When safe assets return less than nothing, people evidently turn to safes.
According to Deutsche Bank economist Torsten Sløk, since the implementation of negative interest rates in Japan, the sale of safes has spiked.
In a note to clients, Sløk highlighted the massive jump in safe sales since the implementation of negative interest-rate policies. Essentially, these policies force savers to pay the bank in order to keep money in a savings account. Thus, it is cheaper to pull money from the bank and store it in a safe.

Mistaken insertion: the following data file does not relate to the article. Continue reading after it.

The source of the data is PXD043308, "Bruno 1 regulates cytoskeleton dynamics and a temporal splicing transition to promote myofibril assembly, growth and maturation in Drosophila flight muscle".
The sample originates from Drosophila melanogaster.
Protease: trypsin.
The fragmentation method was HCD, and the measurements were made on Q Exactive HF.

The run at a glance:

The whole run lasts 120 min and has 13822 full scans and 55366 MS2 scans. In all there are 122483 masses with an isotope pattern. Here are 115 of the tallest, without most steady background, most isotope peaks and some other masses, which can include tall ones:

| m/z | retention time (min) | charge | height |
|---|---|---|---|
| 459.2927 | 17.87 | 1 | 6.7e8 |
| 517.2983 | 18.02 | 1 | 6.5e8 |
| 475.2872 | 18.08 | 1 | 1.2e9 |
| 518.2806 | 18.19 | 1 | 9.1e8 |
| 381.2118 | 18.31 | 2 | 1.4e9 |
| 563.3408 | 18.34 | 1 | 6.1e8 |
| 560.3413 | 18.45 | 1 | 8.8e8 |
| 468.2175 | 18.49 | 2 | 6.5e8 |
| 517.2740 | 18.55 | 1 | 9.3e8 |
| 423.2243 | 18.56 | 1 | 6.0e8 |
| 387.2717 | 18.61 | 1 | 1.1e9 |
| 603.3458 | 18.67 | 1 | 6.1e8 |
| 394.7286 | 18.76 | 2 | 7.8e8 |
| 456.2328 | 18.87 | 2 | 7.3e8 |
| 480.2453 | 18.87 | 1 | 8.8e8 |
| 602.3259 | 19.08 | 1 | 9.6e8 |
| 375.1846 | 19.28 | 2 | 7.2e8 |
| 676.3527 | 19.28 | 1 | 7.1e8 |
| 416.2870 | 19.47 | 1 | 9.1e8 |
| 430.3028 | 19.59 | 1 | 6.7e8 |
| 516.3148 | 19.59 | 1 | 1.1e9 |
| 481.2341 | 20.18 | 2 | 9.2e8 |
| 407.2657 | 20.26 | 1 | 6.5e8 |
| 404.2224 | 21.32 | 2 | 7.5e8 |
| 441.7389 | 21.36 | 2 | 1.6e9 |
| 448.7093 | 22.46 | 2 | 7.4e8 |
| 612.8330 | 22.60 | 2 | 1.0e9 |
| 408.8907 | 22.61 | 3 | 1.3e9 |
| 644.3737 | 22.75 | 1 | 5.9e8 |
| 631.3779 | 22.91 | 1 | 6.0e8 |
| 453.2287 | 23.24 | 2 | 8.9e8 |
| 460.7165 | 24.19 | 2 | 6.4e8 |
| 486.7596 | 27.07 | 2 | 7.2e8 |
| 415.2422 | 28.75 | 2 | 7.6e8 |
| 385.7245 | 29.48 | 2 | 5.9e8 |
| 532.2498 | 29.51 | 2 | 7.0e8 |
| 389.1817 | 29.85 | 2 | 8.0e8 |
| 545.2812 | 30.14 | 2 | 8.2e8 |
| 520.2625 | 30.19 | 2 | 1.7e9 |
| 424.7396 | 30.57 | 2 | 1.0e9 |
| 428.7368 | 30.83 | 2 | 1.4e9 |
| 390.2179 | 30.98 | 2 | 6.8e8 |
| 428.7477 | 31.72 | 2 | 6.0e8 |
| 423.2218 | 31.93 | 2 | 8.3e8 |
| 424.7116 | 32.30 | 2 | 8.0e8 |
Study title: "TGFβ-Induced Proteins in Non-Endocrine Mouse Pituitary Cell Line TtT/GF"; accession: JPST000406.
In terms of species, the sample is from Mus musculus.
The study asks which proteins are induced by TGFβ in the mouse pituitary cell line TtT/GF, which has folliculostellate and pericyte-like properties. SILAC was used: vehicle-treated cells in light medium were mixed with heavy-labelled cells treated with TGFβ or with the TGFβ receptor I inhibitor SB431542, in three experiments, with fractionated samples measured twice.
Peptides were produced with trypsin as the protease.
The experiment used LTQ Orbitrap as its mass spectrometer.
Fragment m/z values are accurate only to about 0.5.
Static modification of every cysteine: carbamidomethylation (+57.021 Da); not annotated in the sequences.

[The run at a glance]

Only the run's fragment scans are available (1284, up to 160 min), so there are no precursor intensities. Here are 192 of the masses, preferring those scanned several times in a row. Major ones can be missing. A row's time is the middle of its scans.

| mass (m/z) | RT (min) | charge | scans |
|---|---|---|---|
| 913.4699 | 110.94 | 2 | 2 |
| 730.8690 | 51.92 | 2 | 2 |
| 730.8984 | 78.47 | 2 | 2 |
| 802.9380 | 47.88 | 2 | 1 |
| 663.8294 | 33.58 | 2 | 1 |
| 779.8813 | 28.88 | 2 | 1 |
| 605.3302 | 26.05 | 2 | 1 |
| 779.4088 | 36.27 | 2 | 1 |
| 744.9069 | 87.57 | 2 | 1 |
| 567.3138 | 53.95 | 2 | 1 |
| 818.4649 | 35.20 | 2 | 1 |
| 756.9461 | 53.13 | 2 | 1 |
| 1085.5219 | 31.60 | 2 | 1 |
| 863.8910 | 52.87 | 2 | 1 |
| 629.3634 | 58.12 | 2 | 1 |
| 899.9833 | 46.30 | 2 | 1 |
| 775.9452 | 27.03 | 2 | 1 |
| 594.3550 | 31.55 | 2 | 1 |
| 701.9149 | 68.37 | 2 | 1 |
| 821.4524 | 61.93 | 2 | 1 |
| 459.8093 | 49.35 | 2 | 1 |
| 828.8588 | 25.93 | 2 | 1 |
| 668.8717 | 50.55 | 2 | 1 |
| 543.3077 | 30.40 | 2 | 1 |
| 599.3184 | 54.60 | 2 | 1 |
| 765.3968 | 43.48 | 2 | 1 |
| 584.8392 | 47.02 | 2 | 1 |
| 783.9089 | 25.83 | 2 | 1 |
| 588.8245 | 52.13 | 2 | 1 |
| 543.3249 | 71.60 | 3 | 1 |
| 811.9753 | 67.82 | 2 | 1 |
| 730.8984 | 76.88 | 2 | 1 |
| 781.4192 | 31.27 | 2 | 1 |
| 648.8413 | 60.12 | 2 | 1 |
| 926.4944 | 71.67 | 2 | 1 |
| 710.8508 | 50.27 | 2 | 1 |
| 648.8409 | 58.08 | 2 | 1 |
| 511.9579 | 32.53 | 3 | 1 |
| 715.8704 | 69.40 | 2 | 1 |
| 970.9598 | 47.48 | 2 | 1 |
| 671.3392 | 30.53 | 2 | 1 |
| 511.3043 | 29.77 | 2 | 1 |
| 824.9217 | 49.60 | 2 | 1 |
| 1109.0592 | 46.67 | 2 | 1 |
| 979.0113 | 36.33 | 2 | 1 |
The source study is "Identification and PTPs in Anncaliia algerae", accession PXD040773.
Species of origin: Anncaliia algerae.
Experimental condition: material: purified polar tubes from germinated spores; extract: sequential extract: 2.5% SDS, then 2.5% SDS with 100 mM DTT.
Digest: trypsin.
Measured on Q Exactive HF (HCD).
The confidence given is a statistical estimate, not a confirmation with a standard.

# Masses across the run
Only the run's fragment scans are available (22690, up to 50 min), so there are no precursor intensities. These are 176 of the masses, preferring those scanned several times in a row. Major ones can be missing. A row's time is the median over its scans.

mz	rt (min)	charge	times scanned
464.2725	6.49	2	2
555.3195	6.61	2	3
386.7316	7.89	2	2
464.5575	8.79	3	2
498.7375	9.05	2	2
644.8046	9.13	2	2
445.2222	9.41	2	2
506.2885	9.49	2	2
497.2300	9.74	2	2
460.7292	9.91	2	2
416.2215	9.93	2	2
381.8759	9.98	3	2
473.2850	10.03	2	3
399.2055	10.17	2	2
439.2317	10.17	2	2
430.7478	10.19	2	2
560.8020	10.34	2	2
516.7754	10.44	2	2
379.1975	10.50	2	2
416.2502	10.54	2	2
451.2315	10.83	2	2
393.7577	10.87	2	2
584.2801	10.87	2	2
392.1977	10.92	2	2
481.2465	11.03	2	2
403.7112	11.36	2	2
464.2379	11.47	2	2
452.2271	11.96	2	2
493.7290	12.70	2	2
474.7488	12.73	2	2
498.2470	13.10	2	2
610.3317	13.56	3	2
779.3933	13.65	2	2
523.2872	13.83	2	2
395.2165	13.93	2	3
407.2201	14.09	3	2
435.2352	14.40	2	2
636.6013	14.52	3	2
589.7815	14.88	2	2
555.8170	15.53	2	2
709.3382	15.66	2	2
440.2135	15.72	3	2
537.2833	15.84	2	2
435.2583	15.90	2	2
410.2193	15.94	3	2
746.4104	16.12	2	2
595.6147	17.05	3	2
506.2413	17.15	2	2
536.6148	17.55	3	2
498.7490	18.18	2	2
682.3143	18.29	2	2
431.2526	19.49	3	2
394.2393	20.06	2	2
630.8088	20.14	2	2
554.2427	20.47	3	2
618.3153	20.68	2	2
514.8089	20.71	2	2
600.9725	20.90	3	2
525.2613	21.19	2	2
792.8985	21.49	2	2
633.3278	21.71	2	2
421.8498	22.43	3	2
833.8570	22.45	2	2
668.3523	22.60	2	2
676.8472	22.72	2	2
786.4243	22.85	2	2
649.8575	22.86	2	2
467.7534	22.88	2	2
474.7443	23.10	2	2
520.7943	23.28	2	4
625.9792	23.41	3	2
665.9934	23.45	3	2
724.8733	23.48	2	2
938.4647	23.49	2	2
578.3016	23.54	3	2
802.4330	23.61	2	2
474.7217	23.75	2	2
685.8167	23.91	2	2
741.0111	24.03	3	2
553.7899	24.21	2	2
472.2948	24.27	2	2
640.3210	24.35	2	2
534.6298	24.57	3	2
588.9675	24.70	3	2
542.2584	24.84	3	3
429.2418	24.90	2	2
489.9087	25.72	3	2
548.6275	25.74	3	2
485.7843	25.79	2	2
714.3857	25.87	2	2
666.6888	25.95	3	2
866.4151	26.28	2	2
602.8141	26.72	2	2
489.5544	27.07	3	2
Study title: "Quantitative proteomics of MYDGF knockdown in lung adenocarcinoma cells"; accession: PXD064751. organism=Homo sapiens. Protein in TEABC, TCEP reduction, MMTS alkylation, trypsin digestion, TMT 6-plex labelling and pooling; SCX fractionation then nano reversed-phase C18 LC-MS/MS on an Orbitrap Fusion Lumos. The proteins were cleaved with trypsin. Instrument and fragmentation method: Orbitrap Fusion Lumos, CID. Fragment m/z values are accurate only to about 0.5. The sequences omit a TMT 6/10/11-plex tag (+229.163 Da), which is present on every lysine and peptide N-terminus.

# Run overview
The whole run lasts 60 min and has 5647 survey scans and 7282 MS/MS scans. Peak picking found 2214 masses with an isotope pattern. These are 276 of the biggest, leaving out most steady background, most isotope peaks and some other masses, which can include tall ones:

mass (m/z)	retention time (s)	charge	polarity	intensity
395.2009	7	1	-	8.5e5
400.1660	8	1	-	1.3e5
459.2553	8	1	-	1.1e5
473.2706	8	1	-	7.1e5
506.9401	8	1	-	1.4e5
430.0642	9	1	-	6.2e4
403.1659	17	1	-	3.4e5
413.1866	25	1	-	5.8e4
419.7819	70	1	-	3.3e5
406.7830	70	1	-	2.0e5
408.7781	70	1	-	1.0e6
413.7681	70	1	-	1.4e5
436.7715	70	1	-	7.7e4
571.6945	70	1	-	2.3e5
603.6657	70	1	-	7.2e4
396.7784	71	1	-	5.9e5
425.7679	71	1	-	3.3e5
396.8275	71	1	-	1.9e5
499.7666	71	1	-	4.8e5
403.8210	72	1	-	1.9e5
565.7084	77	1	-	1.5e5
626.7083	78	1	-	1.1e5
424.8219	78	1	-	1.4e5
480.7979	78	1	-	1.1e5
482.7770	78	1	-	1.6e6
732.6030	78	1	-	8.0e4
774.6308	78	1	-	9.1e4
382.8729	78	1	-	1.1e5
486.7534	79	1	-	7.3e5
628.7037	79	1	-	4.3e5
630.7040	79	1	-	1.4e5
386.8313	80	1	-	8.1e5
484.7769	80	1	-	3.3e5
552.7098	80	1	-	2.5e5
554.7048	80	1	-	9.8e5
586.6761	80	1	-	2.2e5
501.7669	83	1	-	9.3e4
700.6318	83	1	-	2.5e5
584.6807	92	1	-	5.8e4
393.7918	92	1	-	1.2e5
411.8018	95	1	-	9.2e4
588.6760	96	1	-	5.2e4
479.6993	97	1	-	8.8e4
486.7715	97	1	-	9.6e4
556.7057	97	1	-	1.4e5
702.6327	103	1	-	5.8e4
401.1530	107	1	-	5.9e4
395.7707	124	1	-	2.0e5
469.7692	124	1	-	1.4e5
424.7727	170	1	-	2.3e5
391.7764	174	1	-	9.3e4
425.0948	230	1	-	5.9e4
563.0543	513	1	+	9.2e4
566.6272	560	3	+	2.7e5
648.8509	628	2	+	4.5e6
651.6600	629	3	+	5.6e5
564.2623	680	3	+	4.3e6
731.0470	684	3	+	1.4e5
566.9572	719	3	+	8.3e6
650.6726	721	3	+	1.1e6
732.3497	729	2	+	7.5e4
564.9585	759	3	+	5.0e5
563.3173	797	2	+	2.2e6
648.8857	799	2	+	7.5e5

Luke Hickmore, portfolio manager at Aberdeen Asset Management, also highlighted the trend in Europe during a conversation with Business Insider in May.
“Safe sales have shot up through the roof in Europe,” said Hickmore. “People are taking cash out, and even with security costs, it’s better returns than your negative rates. It’s crazy, crazy behavior.”
This spike supports the argument that negative interest rates compel people to protect their money rather than go out and spend it, as the policy intends.
Well, better in a safe than under a mattress.
- Deutsche Bank